Long term inflammation can lead to a heightened sensitivity of the nervous system. In the presence of inflammation the amount of nerve stimulation needed to send the signal decreases and the nerve firing rate increases. With so many danger messages coming in when there is inflammation present, the nervous system starts to respond on high alert by using its protective mechanism - pain!
Controlling the pain
There is no one size fits all approach to controlling pain, but theres increasing evidence that changes to pain intensity can be influenced by more than just the incoming messages from our tissue - it can also be influenced by our perceptions of danger and safety. This is likely due to the pain matrixes involvement in areas of the brain that deal with emotions, behaviours and thoughts. Pain experts Dr Lorimer Moseley and Dr David Butler of the NOI Group have published a fantastic book called Explain Pain that describes DIMs and SIMs - that is, Danger In Me (DIMs) and Safety In Me (SIMs). They say that any credible indication of danger can increase your perception of pain, and likewise a credible indication of safety can decrease the pain. We'll dive deeper into this research in future blogs.
The Gate Control Theory involves a more physical approach to pain control.
Have you ever bumped into something, then rubbed the area to make it hurt less? The Gate Control Theory is that non-painful sensations such as pressure can block or override the danger messages and reduce pain. The nerves that tell us about pressure are faster and more effective than those that tell us about danger. This might be part of why something like a good massage session helps with pain. Massage is also a great way to stimulate some feel-good endorphins, which promotes anti-nociception to reduce painful sensations!
If you’re looking to minimise your pain, a combination of massage, exercise therapy and other myotherapy treatments can help. Have a look at my online booking calendar to book in for an appointment.
If you’re coming to see a manual therapy practitioner, you’re probably experiencing some kind of pain. But pain as a whole is a misunderstood creature. So I thought I’d talk about pain, address that old "its all in your head" chestnut, and explain what it means for the person experiencing it.
What is pain?
Pain is an incredibly complex thing, which is why researchers are still studying it. To put it simply, pain is a warning message. It is an output from the brain to the body, not the other way around.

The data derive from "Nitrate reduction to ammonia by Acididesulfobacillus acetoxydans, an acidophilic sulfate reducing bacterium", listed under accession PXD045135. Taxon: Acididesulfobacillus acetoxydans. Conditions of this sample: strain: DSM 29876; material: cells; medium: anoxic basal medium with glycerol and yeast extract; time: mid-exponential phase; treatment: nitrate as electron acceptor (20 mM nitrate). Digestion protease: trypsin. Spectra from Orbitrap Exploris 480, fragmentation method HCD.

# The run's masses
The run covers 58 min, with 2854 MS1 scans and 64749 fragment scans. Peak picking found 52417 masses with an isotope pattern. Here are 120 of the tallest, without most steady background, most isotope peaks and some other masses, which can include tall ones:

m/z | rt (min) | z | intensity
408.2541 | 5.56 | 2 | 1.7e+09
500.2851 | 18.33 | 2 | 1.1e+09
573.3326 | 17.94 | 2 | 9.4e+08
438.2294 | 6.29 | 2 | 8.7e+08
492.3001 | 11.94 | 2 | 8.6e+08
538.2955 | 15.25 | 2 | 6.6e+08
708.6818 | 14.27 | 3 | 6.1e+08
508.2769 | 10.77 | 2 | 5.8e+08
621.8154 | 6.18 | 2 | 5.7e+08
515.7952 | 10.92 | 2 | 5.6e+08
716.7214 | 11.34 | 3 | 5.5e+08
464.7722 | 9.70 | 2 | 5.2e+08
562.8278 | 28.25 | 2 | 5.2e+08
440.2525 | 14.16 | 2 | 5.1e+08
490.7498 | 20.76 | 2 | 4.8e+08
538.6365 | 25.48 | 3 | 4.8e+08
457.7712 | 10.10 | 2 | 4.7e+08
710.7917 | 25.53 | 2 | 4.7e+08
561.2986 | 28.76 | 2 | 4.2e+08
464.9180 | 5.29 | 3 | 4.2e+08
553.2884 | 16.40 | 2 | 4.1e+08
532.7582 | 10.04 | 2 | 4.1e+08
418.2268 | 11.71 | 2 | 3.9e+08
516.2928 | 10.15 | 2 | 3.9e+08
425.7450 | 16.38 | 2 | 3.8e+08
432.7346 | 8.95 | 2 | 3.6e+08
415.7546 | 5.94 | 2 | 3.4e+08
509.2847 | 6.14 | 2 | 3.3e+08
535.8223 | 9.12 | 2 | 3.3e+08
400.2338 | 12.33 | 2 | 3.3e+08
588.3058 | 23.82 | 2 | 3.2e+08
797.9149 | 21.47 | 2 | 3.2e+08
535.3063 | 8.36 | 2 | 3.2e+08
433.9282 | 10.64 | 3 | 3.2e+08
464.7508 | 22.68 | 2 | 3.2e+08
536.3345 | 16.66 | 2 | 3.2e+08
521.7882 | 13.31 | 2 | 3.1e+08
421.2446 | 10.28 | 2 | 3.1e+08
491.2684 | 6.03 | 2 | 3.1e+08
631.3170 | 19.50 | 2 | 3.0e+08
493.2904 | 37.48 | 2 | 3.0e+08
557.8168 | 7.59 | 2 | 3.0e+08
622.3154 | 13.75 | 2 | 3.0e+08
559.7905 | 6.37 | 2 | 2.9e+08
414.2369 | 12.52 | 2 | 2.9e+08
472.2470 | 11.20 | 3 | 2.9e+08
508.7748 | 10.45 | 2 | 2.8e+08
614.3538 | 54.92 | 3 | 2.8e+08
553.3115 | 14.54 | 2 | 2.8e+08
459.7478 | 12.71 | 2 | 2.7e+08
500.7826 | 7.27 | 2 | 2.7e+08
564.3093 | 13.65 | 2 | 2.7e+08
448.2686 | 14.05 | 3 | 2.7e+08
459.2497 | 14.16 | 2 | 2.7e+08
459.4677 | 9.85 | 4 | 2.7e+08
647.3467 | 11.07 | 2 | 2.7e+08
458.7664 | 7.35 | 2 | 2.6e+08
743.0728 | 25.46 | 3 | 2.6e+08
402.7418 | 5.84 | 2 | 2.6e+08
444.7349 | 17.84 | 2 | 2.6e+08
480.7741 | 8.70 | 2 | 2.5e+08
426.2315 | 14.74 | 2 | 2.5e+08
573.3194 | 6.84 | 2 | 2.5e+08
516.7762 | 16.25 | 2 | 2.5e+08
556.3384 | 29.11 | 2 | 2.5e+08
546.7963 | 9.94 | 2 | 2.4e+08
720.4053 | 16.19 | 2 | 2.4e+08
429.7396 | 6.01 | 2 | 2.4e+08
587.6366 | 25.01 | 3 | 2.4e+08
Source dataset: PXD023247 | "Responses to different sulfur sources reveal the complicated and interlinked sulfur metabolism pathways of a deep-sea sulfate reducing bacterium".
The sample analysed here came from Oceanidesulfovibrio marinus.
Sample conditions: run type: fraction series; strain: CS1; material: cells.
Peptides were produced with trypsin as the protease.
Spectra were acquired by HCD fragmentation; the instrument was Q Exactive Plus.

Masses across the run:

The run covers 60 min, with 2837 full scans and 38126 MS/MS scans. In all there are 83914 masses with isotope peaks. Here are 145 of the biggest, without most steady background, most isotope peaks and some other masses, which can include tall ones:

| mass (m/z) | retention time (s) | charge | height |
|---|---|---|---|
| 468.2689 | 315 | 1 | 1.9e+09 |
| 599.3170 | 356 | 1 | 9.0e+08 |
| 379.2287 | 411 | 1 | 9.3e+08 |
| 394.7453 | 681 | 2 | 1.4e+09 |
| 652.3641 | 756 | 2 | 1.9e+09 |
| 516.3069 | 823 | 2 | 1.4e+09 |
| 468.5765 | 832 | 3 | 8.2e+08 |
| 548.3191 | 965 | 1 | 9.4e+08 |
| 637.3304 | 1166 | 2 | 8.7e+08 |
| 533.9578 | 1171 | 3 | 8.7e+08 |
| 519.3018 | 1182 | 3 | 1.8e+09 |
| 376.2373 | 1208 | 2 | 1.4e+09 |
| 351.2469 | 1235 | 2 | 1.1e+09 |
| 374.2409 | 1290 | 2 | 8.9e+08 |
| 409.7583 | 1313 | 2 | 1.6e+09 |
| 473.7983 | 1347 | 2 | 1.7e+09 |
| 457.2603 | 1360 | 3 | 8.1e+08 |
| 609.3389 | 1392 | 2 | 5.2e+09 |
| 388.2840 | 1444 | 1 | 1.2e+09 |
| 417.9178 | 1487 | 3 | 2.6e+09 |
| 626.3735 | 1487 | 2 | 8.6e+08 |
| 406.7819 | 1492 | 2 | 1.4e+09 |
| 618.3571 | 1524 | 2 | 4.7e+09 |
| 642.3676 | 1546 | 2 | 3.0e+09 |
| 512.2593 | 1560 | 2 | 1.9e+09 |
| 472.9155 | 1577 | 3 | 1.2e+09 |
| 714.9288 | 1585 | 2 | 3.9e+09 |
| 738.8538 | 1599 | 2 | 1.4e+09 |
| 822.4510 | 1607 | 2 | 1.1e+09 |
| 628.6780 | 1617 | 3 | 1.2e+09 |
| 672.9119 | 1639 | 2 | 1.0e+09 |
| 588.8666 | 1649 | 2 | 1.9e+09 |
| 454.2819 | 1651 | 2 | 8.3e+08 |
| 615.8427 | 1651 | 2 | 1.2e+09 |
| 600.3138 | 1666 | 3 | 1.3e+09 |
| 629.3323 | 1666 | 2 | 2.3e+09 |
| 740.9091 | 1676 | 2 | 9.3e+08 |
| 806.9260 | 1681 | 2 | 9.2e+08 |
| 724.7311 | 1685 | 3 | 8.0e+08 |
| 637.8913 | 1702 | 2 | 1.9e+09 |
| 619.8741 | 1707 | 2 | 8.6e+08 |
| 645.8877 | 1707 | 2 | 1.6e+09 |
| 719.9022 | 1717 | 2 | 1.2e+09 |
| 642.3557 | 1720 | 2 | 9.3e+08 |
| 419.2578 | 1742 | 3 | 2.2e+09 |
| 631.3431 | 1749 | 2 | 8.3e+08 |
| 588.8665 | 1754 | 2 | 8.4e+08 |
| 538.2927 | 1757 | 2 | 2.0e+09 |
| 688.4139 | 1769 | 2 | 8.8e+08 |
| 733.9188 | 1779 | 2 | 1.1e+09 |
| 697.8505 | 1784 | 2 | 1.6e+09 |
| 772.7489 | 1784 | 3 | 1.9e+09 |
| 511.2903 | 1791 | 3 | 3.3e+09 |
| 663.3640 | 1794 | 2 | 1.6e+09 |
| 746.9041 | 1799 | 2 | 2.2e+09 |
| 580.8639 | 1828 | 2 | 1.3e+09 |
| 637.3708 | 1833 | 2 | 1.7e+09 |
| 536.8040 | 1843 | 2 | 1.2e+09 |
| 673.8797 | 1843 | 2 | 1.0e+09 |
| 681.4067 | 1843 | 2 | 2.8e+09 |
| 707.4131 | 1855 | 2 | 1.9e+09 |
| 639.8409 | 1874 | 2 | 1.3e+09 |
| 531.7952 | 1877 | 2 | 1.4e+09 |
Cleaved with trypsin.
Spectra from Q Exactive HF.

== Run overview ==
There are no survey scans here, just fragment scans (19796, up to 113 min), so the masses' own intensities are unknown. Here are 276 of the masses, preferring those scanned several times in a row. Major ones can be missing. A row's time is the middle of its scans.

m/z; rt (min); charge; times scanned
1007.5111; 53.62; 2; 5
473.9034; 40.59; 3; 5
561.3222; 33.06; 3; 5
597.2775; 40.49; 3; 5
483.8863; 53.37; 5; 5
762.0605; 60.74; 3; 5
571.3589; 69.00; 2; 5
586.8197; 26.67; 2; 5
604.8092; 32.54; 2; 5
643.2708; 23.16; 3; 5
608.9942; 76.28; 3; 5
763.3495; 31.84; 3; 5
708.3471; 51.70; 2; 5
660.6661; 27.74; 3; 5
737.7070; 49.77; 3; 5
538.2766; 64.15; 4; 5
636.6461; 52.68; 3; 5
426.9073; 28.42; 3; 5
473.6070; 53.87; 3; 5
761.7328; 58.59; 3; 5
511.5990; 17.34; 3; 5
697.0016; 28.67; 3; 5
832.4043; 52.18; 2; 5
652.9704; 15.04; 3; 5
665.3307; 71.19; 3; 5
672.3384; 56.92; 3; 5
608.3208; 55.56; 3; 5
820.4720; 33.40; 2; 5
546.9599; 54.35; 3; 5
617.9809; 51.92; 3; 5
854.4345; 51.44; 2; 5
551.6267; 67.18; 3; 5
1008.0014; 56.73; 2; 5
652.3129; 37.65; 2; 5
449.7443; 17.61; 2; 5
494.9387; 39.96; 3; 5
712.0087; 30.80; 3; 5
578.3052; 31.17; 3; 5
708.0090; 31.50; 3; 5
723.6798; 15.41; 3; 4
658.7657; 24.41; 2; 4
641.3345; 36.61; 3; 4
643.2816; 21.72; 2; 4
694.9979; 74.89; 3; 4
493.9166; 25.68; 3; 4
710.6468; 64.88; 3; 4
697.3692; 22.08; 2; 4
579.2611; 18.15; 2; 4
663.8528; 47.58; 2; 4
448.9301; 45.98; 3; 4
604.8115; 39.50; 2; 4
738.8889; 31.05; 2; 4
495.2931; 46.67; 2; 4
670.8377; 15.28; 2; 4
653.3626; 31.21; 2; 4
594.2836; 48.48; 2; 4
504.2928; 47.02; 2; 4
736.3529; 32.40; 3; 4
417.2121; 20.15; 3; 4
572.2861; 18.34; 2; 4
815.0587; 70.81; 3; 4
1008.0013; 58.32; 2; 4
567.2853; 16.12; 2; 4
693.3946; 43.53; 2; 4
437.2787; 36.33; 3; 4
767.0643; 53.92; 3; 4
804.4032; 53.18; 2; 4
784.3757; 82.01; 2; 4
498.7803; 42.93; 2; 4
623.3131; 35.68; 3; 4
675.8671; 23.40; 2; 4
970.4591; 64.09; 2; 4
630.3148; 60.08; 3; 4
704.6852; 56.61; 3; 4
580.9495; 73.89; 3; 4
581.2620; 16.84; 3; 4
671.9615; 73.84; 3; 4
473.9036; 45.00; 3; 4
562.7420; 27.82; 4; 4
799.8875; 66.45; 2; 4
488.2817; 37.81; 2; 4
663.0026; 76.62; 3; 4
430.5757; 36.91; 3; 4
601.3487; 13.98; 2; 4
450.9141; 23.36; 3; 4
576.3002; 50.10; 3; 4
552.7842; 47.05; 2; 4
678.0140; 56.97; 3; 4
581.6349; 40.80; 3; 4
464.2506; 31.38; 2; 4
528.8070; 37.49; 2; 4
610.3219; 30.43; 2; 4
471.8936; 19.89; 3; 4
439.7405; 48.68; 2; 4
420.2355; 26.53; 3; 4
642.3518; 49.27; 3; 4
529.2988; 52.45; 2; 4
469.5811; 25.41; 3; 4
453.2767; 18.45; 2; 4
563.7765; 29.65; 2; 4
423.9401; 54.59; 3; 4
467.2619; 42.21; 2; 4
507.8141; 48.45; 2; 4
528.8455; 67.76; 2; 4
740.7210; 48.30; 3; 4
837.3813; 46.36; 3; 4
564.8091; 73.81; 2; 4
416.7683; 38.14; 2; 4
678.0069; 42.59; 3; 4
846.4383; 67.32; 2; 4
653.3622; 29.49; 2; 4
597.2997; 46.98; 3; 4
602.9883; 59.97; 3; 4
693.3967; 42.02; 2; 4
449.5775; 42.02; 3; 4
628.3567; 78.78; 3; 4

There is one crucial thing to keep in mind when I say that pain is an output of your brain. Just because pain is sent from the brain doesn’t mean that it’s ‘all in your head’. You are not crazy, you are not making it up. Pain is a neurological response, not a psychological response.
The pain you experience is real – but the danger that the body perceives may not be, and this can be due to incorrect messaging from the neurological system.
This pain message may be sent out because of incoming messages from the local tissue, saying there is damage. But this isn’t always the case.
What pain is not (necessarily)
Because pain is from the brain, rather than the tissue, pain doesn’t have to mean that there is damage. In fact, someone can experience pain in an area of the body that is structurally sound. This is because pain can be due to a problem with the function, or physiology, rather than structure, or anatomy.
This is something that people who experience chronic pain need to keep in mind. Pain is not a reliable measurement of tissue damage. It is a sign that your nervous system is reacting to something.
In chronic pain, pain is even more complex. This is because the nervous system can become overly sensitive to pain. So while one person might feel a touch on the hand as a gentle sensation, someone with chronic pain might feel it as a crushing, stinging or burning pain.
What if there is tissue damage?
Sometimes you will have a break or a strain. In this case, pain is telling you to minimise movement to avoid further damage. Your body wants you to rest the body part so that it can heal it as quickly as possible.
But it’s also important to start back slowly once the pain has receded. Your body is still healing an injury once the pain is gone – a broken bone can take months or even years to fully heal. So make sure you follow your doctor’s (and myotherapist’s!) recommendations about getting back into activity after a significant injury.
What this means for you
At the end of the day, pain is a warning sign. But the message is that your body wants you to stop an activity that the brain thinks is dangerous.
This is why I don’t agree with the philosophy of ‘no pain, no gain'. By taking a more gentle approach to treatment, we can release the aggravated muscles and normalise your joint movement without setting off the alarm bells for your nervous system.
Is it time for you to relieve some of your pain? Book your appointment today, and we can support your body back to health.